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The 2011 Tour of California overall route map
Four sprint stages, Mount Baldy and a return to Solvang
After much speculation the 2011 Amgen Tour of California host cities have been announced. The sixth annual event will cover more than 800 miles, over eight stages, visiting 15 host cities from May 15-22, 2011.
While the exact route details are yet to be unveiled, AEG president Andrew Messick has confirmed that a number of key highlights will be included. Like last year, the race will start with a road stage as the route travels into Nevada for the first time. Mount Baldy will make its debut on the race’s penultimate Queen stage, and the Solvang time trial makes a return after a year’s absence.
“Now that we’re in May we want to make the most of the good weather and take the riders to the best places in order to race their bikes,” Messick told Cyclingnews.
As in 2010, the race will start with a road stage but unlike this year’s stage from Nevada City to Sacramento, the sprinters will struggle to shine. The stage begins with a lap and half around of Lake Tahoe before a tough finale up towards Northstar at Tahoe Resort.
“We’re putting in some harder, shorter, more decisive climbs because they’re exciting. The riders and the fans are telling us that they want to see that and we’re trying to respond as best we can. So we're getting to a place like Tahoe, which is a stunningly beautiful part of our state where we’ve never been before.”
In fact, listening to the fans’ feedback seems to be high on Messick’s list of priorities as he looks to grow the event. In total there are potentially four stages suited to the sprinters, meaning a return of Mark Cavendish is more than possible, while the climbers will have at least three stages, including the first stage, to shine.
The individual time trial, which is set to be longer than the 33.6km test from this year’s race should also give a number of riders including the likes of Levi Leipheimer, Michael Rogers and David Zabriskie, a shot at winning too.
“We want to be a race that people care about and to do that we need to create a race that captures peoples’ imagination and there are components to that. We need to have a course that’s exciting, riders and teams that are going to attract the attention and imagination of fans, and for us to do that we want to be responsive to what people care about. We have a race that’s shaping up to be very exciting.”
The inclusion of Mount Baldy will give the race it’s first truly mountain top finish. With over 2500ft of climbing and 18 switchbacks, it’s an attempt to add a Tour de France, Alpine experience to the race.
“It’s a legendary climb in southern California. It’s a hard climb and for us to be able to bring the athletes to the ski area mean it’s going be a hard and decisive day. It will be one of a number of stages where the race will be won and lost on. There will be multiple climbs on that stage, up to three major climbs.
“We expect the stages for the sprinters are to the ones to Sacramento, to Modesto, Paso Robles, and possiblly the final stage to Thousand Oaks. So stages 2, 3, 5 and 8. The first stage is more for an all-rounder,” said Messick.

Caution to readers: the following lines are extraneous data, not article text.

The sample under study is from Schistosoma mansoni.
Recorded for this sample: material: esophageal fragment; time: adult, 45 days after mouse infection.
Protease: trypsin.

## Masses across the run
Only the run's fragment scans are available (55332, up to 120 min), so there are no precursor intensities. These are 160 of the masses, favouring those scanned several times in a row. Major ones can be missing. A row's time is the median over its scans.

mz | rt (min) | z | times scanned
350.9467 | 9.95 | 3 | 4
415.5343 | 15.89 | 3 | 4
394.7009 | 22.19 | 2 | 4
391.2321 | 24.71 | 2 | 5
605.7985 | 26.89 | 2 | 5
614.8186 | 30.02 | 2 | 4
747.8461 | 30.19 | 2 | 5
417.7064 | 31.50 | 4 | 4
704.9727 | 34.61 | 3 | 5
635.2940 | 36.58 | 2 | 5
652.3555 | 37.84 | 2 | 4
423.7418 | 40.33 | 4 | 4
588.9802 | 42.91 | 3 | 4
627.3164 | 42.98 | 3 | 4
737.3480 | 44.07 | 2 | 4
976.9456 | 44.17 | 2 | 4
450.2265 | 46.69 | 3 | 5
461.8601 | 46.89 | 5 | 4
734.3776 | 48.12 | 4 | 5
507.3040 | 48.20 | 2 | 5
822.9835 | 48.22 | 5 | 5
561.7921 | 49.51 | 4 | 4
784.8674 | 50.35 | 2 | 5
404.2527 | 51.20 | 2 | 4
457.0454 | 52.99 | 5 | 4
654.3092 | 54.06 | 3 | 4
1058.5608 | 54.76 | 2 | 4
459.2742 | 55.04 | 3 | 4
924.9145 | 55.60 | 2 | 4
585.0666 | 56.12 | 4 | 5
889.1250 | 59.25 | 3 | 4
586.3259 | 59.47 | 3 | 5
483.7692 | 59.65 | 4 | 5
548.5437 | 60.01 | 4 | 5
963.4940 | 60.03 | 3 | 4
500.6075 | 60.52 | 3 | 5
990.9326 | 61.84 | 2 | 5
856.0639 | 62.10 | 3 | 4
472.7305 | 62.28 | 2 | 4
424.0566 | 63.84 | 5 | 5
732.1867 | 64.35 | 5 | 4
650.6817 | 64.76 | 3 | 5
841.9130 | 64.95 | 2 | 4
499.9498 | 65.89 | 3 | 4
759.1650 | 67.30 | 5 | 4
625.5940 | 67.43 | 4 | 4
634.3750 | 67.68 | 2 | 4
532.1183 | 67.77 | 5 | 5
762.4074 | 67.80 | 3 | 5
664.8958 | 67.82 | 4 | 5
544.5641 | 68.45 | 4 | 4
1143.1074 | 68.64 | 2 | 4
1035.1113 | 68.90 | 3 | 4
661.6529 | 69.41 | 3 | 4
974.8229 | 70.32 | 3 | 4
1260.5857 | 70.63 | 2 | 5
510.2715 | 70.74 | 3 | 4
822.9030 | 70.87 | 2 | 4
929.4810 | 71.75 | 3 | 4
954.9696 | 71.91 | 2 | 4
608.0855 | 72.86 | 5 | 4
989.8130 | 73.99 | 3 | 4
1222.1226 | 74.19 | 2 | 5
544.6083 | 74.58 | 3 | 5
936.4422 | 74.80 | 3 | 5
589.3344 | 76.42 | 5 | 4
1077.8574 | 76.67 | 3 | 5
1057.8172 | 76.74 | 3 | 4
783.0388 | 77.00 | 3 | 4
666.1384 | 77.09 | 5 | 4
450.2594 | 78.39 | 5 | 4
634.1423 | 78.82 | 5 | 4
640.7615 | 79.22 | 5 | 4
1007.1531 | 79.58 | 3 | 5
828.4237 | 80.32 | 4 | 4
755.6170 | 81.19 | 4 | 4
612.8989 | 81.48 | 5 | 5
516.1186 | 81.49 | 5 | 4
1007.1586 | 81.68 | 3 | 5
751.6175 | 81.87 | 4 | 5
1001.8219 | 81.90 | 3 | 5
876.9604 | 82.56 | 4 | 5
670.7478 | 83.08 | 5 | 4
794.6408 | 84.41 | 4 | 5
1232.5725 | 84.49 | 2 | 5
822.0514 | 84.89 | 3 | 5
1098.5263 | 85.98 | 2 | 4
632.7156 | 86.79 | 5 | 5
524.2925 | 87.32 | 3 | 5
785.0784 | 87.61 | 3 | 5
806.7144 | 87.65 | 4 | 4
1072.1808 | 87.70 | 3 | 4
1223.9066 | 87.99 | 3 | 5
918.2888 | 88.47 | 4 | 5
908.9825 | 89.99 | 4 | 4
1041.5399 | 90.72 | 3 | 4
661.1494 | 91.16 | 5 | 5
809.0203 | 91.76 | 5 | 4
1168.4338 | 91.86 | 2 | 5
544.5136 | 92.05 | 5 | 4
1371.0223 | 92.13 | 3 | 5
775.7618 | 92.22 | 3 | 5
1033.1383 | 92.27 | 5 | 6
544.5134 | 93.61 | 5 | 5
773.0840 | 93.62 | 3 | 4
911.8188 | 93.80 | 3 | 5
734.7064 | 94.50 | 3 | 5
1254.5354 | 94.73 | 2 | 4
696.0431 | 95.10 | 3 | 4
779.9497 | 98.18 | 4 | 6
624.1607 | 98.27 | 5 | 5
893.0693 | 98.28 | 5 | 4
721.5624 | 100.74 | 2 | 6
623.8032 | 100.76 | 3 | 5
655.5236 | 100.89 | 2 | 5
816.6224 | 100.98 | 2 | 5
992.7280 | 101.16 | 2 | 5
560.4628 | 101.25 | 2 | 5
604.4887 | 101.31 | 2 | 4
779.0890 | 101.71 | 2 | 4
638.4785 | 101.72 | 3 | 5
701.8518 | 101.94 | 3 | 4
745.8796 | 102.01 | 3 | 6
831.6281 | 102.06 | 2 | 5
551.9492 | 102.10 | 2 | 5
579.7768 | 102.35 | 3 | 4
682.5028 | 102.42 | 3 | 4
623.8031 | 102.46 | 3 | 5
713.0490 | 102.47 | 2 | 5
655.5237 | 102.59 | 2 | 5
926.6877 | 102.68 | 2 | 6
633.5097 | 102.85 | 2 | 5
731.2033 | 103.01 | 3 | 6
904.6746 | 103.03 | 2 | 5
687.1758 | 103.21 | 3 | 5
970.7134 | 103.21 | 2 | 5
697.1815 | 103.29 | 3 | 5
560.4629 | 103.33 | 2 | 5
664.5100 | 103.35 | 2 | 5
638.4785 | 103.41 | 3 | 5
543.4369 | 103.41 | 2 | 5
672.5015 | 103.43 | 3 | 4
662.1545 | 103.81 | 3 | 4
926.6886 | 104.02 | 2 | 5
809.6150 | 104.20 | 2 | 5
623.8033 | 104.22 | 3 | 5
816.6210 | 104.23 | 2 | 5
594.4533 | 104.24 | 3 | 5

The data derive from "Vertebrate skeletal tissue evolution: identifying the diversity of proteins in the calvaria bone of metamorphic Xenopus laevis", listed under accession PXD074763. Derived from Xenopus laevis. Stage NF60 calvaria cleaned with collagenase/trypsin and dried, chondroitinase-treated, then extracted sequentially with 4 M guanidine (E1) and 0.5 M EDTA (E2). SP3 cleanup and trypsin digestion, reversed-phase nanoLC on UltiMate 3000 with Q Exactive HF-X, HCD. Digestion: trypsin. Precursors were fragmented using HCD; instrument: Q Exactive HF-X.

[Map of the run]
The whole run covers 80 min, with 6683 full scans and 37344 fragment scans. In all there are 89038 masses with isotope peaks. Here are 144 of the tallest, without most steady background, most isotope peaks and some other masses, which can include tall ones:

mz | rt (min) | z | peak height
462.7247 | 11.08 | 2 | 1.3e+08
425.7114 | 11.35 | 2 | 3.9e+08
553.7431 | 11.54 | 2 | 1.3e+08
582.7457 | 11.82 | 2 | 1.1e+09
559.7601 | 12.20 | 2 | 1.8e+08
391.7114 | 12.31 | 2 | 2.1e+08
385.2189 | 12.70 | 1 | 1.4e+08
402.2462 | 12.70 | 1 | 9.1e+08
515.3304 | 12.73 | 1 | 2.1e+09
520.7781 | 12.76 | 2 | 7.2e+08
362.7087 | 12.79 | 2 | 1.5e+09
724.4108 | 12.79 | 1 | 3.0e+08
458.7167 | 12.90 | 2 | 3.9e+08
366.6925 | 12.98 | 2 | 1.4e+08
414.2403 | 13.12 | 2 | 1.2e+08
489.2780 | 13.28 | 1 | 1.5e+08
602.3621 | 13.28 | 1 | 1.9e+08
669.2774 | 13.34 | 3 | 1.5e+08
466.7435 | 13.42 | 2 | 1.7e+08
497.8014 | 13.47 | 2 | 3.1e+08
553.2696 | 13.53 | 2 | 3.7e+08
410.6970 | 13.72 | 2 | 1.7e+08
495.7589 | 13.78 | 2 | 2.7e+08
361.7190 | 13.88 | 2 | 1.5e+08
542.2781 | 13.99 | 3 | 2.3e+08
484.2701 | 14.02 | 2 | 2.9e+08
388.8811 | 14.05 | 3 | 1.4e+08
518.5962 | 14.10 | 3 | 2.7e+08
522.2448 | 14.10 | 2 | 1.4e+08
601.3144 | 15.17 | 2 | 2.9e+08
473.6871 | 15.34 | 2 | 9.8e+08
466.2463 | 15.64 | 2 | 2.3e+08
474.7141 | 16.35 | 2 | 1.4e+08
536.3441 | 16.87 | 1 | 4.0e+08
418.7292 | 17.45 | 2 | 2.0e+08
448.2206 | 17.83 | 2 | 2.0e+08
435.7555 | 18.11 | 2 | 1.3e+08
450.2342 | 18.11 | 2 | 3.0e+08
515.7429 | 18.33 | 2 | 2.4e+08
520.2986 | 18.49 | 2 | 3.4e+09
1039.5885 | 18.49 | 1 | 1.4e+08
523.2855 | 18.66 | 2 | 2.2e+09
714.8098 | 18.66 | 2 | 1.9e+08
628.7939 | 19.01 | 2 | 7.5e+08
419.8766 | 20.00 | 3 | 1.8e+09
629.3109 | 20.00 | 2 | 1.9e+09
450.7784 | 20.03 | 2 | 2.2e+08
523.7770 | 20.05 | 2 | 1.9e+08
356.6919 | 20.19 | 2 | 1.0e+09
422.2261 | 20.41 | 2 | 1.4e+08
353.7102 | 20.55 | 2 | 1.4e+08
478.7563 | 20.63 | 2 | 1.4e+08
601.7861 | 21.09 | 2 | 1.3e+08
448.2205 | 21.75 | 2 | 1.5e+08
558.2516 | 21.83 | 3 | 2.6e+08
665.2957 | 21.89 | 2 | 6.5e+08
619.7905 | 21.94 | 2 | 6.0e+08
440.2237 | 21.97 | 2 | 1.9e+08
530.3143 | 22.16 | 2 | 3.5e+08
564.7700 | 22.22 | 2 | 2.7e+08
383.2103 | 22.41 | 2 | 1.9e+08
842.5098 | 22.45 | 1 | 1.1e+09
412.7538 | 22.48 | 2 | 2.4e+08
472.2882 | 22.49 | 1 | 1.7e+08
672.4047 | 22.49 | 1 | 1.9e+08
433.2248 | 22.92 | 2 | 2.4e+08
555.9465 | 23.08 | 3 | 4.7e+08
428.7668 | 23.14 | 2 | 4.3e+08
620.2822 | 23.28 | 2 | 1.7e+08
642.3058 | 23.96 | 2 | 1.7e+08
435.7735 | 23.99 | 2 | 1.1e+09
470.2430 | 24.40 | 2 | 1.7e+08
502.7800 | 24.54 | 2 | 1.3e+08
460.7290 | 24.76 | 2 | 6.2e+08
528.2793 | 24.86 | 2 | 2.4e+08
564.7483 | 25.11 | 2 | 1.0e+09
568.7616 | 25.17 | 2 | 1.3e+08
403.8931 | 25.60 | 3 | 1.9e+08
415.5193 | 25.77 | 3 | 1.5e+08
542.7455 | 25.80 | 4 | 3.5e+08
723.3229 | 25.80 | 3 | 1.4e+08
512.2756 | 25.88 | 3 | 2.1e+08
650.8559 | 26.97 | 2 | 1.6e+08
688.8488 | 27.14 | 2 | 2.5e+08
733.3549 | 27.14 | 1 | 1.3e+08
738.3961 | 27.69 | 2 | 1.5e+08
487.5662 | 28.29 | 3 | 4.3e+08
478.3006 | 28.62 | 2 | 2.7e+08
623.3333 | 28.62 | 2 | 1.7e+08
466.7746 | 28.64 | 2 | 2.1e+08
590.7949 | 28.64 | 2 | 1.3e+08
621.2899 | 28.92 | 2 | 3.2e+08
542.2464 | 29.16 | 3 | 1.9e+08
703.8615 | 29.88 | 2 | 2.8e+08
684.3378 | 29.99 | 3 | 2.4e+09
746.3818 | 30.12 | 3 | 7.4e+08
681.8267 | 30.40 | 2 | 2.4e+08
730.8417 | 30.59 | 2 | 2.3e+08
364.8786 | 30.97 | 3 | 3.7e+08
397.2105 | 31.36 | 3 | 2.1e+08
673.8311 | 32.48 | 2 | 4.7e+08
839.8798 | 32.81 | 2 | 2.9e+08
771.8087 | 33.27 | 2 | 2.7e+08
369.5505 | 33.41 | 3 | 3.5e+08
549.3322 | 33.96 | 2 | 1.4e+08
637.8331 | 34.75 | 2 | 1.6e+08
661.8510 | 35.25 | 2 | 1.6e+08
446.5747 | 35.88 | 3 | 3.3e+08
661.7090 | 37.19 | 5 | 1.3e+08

Stage 4 from Livemore to San Jose should see the overall contenders make their mark. In previous editions of the race, the first mountain stage as acted as springboard for overall victory, but with Mount Baldy saved for what could be a truly epic stage 7, the race could come down to the wire as it did this year.
“We expect stage 4 to be a challenging mountain stage,” Messick said, who would not confirm if the day would end with a summit finish to Sierra Grade.
The final stage of the race will again finish at Thousand Oaks but Messick revealed that the format will change. ”It won’t be four laps again. We’ll be in a position in the coming weeks to announce what that stage will be like. It’s more likely that there will be chance that a sprinter could take it.”
The entire route looks like a mini-grand tour with enough opportunities to appease the pure sprinters, climbers and all-rounders. For Messick those elements are key in order to attract the biggest stars. With the race again clashing with the Giro d’Italia for the world's biggest names, Messick is hoping that his route will be enough to entice Europe's finest.
“We’re always looking for a balance. We want there to be opportunities for lot of different types of riders to win stages. We want to continue to go into new parts of the state. We want to have some really compelling stages that are going to be new and exciting for people and at the same time we want to go to places where we’ve had a lot of successes,” he said.
“So that’s why we’re coming back to a place like Solvang. It’s their 100-year anniversary in 2011. It’s a place where our race has had great success and where we think is emerging as one of the primary cycling destinations in America. It’s beautiful. A Friday afternoon time trial in the spring, it’s hard to imagine something better.”
• Stage 1: Sunday, May 15 – South Lake Tahoe to North Lake Tahoe-Northstar at Tahoe Resort
• Stage 2: Monday, May 16 – North Lake Tahoe-Squaw Valley USA to Sacramento
• Stage 3: Tuesday, May 17 – Auburn to Modesto
• Stage 4: Wednesday, May 18 – Livermore to San Jose
• Stage 5: Thursday, May 19 – Seaside to Paso Robles
• Stage 6: Friday, May 20 – Solvang Individual Time Trial
• Stage 7: Saturday, May 21 – Claremont to Mt. Baldy
• Stage 8: Sunday, May 22 – Santa Clarita to Thousand Oaks